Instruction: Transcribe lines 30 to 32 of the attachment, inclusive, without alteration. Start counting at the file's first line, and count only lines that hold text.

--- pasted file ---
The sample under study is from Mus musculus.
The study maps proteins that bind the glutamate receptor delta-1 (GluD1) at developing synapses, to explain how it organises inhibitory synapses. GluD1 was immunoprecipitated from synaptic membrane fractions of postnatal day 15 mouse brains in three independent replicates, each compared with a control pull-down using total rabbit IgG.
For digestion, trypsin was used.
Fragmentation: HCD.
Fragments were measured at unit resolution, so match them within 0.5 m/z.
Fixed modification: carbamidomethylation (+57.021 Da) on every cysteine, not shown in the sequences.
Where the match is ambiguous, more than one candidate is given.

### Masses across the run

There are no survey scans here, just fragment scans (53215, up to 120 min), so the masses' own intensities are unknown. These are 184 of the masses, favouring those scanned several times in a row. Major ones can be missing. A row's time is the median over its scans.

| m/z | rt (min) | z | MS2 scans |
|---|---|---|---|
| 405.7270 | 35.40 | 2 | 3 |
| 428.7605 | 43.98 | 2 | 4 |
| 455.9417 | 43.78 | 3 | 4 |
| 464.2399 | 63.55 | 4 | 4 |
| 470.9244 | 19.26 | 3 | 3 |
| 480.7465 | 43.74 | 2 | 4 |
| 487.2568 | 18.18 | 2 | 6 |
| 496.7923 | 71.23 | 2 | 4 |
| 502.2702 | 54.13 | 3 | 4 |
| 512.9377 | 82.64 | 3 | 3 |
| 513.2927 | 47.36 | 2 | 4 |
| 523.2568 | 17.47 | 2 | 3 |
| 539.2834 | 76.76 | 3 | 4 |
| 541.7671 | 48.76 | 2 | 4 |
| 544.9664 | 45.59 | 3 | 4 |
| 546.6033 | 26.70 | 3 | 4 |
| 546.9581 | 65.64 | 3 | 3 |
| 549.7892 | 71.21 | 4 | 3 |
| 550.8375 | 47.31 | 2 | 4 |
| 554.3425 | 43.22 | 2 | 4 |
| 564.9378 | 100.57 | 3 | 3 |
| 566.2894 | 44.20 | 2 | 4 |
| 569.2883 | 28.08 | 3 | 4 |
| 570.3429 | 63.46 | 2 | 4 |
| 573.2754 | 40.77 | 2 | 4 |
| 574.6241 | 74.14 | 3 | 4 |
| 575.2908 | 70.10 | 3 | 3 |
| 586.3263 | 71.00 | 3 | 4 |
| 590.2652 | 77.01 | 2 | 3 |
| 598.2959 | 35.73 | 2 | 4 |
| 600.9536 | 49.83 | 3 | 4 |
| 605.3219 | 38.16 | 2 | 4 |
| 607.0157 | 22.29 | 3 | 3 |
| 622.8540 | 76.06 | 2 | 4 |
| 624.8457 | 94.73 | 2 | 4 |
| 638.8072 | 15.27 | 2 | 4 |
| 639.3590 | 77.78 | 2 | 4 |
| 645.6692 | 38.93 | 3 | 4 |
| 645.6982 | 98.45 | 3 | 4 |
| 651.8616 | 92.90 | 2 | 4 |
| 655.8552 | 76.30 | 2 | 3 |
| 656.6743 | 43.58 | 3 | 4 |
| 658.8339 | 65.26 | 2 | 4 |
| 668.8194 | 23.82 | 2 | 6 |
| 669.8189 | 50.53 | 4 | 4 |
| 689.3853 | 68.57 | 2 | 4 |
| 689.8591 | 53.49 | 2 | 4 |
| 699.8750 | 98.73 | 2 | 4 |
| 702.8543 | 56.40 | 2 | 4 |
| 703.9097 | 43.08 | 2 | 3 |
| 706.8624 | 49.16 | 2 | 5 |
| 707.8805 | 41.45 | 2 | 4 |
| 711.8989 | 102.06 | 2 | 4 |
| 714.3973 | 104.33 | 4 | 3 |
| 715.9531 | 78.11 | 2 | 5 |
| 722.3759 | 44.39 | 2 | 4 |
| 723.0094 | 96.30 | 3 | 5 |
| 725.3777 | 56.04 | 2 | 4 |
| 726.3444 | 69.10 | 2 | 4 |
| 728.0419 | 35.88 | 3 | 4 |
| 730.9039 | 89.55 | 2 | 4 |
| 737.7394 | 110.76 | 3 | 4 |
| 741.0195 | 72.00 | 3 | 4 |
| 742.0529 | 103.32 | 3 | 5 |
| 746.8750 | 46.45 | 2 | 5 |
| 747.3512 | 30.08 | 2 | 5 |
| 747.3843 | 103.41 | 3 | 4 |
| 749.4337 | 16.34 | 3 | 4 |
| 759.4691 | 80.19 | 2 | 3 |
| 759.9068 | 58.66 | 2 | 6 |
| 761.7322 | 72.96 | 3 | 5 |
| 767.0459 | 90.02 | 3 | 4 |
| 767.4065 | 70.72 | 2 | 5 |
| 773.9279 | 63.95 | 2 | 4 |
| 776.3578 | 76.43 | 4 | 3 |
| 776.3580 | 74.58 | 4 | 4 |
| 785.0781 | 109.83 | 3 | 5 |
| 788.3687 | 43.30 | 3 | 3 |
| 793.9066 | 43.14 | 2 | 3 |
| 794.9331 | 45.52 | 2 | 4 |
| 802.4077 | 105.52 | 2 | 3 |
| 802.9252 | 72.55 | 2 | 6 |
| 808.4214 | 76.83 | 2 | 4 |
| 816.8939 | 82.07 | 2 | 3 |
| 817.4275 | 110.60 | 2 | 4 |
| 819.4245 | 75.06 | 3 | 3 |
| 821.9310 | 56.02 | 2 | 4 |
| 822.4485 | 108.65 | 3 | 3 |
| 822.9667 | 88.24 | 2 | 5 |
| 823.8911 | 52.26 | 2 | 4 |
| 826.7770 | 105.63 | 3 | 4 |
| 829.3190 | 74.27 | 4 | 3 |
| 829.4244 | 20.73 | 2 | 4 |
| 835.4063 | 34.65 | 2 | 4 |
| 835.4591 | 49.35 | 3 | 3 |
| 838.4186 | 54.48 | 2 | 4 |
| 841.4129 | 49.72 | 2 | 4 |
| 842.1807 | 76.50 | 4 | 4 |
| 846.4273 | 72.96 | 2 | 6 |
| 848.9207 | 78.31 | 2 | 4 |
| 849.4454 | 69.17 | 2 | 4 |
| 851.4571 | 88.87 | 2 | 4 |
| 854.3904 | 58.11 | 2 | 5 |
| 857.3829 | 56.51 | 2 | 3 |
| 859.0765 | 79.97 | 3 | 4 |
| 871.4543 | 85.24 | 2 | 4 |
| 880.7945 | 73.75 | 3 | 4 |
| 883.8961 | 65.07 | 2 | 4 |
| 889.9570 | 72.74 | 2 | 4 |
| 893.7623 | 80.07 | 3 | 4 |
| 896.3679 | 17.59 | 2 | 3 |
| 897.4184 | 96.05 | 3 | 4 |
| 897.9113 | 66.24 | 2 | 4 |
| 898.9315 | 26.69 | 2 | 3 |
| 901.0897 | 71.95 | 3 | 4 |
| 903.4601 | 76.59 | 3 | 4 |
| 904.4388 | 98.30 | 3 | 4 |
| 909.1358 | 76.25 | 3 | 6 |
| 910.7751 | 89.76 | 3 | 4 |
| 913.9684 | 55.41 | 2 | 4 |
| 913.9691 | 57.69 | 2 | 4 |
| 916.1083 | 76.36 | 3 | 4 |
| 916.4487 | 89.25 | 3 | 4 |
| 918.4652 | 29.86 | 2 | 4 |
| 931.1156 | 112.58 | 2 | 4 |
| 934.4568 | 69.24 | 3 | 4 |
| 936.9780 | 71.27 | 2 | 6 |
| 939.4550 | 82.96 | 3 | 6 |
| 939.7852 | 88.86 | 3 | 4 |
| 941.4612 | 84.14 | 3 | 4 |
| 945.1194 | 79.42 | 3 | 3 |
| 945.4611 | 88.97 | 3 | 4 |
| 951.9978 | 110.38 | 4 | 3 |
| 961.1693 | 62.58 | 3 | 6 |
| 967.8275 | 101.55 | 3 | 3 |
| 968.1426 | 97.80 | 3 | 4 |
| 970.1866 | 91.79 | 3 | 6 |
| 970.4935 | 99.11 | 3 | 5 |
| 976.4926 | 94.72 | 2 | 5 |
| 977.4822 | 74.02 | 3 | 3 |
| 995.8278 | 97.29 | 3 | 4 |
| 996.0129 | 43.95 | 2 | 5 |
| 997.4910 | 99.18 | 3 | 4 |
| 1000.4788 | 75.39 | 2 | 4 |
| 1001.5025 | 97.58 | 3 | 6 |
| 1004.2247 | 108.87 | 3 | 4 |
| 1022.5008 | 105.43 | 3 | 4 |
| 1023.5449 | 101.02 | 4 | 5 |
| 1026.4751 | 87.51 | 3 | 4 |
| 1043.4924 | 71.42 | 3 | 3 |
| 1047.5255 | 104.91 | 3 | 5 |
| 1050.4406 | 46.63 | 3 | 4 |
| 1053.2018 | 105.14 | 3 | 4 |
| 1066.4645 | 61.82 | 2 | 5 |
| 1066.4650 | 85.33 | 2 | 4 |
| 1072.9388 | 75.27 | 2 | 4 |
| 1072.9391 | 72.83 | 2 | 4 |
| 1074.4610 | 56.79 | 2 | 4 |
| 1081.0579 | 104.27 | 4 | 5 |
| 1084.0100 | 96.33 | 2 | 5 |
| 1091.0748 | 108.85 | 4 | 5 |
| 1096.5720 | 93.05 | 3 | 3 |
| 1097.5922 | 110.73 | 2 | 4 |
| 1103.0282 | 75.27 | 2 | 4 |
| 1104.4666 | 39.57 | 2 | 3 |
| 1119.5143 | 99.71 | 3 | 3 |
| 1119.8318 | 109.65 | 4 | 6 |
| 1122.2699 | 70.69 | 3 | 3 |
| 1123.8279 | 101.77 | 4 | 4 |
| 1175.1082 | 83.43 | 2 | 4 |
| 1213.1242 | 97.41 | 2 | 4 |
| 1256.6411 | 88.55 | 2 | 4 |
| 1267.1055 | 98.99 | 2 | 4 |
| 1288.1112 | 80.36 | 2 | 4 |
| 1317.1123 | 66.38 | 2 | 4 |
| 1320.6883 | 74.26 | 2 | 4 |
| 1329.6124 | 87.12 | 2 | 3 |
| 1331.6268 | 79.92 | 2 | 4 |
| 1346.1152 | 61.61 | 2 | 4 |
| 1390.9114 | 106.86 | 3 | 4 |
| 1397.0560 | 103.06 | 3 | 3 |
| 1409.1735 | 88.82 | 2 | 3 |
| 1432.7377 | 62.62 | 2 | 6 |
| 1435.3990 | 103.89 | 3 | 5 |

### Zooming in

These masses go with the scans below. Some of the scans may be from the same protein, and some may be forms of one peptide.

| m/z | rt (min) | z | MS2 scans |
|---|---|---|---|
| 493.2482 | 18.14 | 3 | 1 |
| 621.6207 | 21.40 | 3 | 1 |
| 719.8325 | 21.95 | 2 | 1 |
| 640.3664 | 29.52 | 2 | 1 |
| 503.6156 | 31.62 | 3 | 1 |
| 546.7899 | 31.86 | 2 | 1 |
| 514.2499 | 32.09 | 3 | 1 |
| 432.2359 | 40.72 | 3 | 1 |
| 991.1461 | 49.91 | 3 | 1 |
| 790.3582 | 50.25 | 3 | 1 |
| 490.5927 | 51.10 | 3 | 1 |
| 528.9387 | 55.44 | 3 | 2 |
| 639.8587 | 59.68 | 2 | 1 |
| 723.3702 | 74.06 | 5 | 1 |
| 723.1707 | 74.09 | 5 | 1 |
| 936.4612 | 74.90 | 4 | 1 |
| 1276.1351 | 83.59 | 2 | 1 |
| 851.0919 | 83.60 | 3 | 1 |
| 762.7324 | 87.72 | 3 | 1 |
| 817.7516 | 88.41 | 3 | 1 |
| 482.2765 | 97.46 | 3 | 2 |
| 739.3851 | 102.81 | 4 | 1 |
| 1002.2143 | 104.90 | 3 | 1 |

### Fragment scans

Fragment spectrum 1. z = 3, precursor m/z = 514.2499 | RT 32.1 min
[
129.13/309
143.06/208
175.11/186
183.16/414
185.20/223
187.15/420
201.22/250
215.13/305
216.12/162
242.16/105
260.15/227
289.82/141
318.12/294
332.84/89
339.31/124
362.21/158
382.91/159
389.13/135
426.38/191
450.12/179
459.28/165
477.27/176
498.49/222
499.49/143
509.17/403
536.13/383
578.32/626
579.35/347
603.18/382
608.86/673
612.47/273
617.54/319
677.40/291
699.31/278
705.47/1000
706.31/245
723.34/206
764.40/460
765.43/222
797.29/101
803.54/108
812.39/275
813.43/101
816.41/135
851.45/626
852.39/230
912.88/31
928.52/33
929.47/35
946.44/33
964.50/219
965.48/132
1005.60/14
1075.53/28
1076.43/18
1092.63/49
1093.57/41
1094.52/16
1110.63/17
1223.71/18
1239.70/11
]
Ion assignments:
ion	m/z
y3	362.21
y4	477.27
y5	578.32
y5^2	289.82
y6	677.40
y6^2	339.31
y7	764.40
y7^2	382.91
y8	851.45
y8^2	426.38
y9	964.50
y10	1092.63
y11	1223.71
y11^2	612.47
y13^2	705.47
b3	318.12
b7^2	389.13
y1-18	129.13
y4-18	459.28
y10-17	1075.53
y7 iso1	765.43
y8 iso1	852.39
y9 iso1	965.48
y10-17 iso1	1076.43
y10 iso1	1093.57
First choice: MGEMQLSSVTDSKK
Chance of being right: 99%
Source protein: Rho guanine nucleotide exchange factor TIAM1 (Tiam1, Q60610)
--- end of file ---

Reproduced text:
| 550.8375 | 47.31 | 2 | 4 |
| 554.3425 | 43.22 | 2 | 4 |
| 564.9378 | 100.57 | 3 | 3 |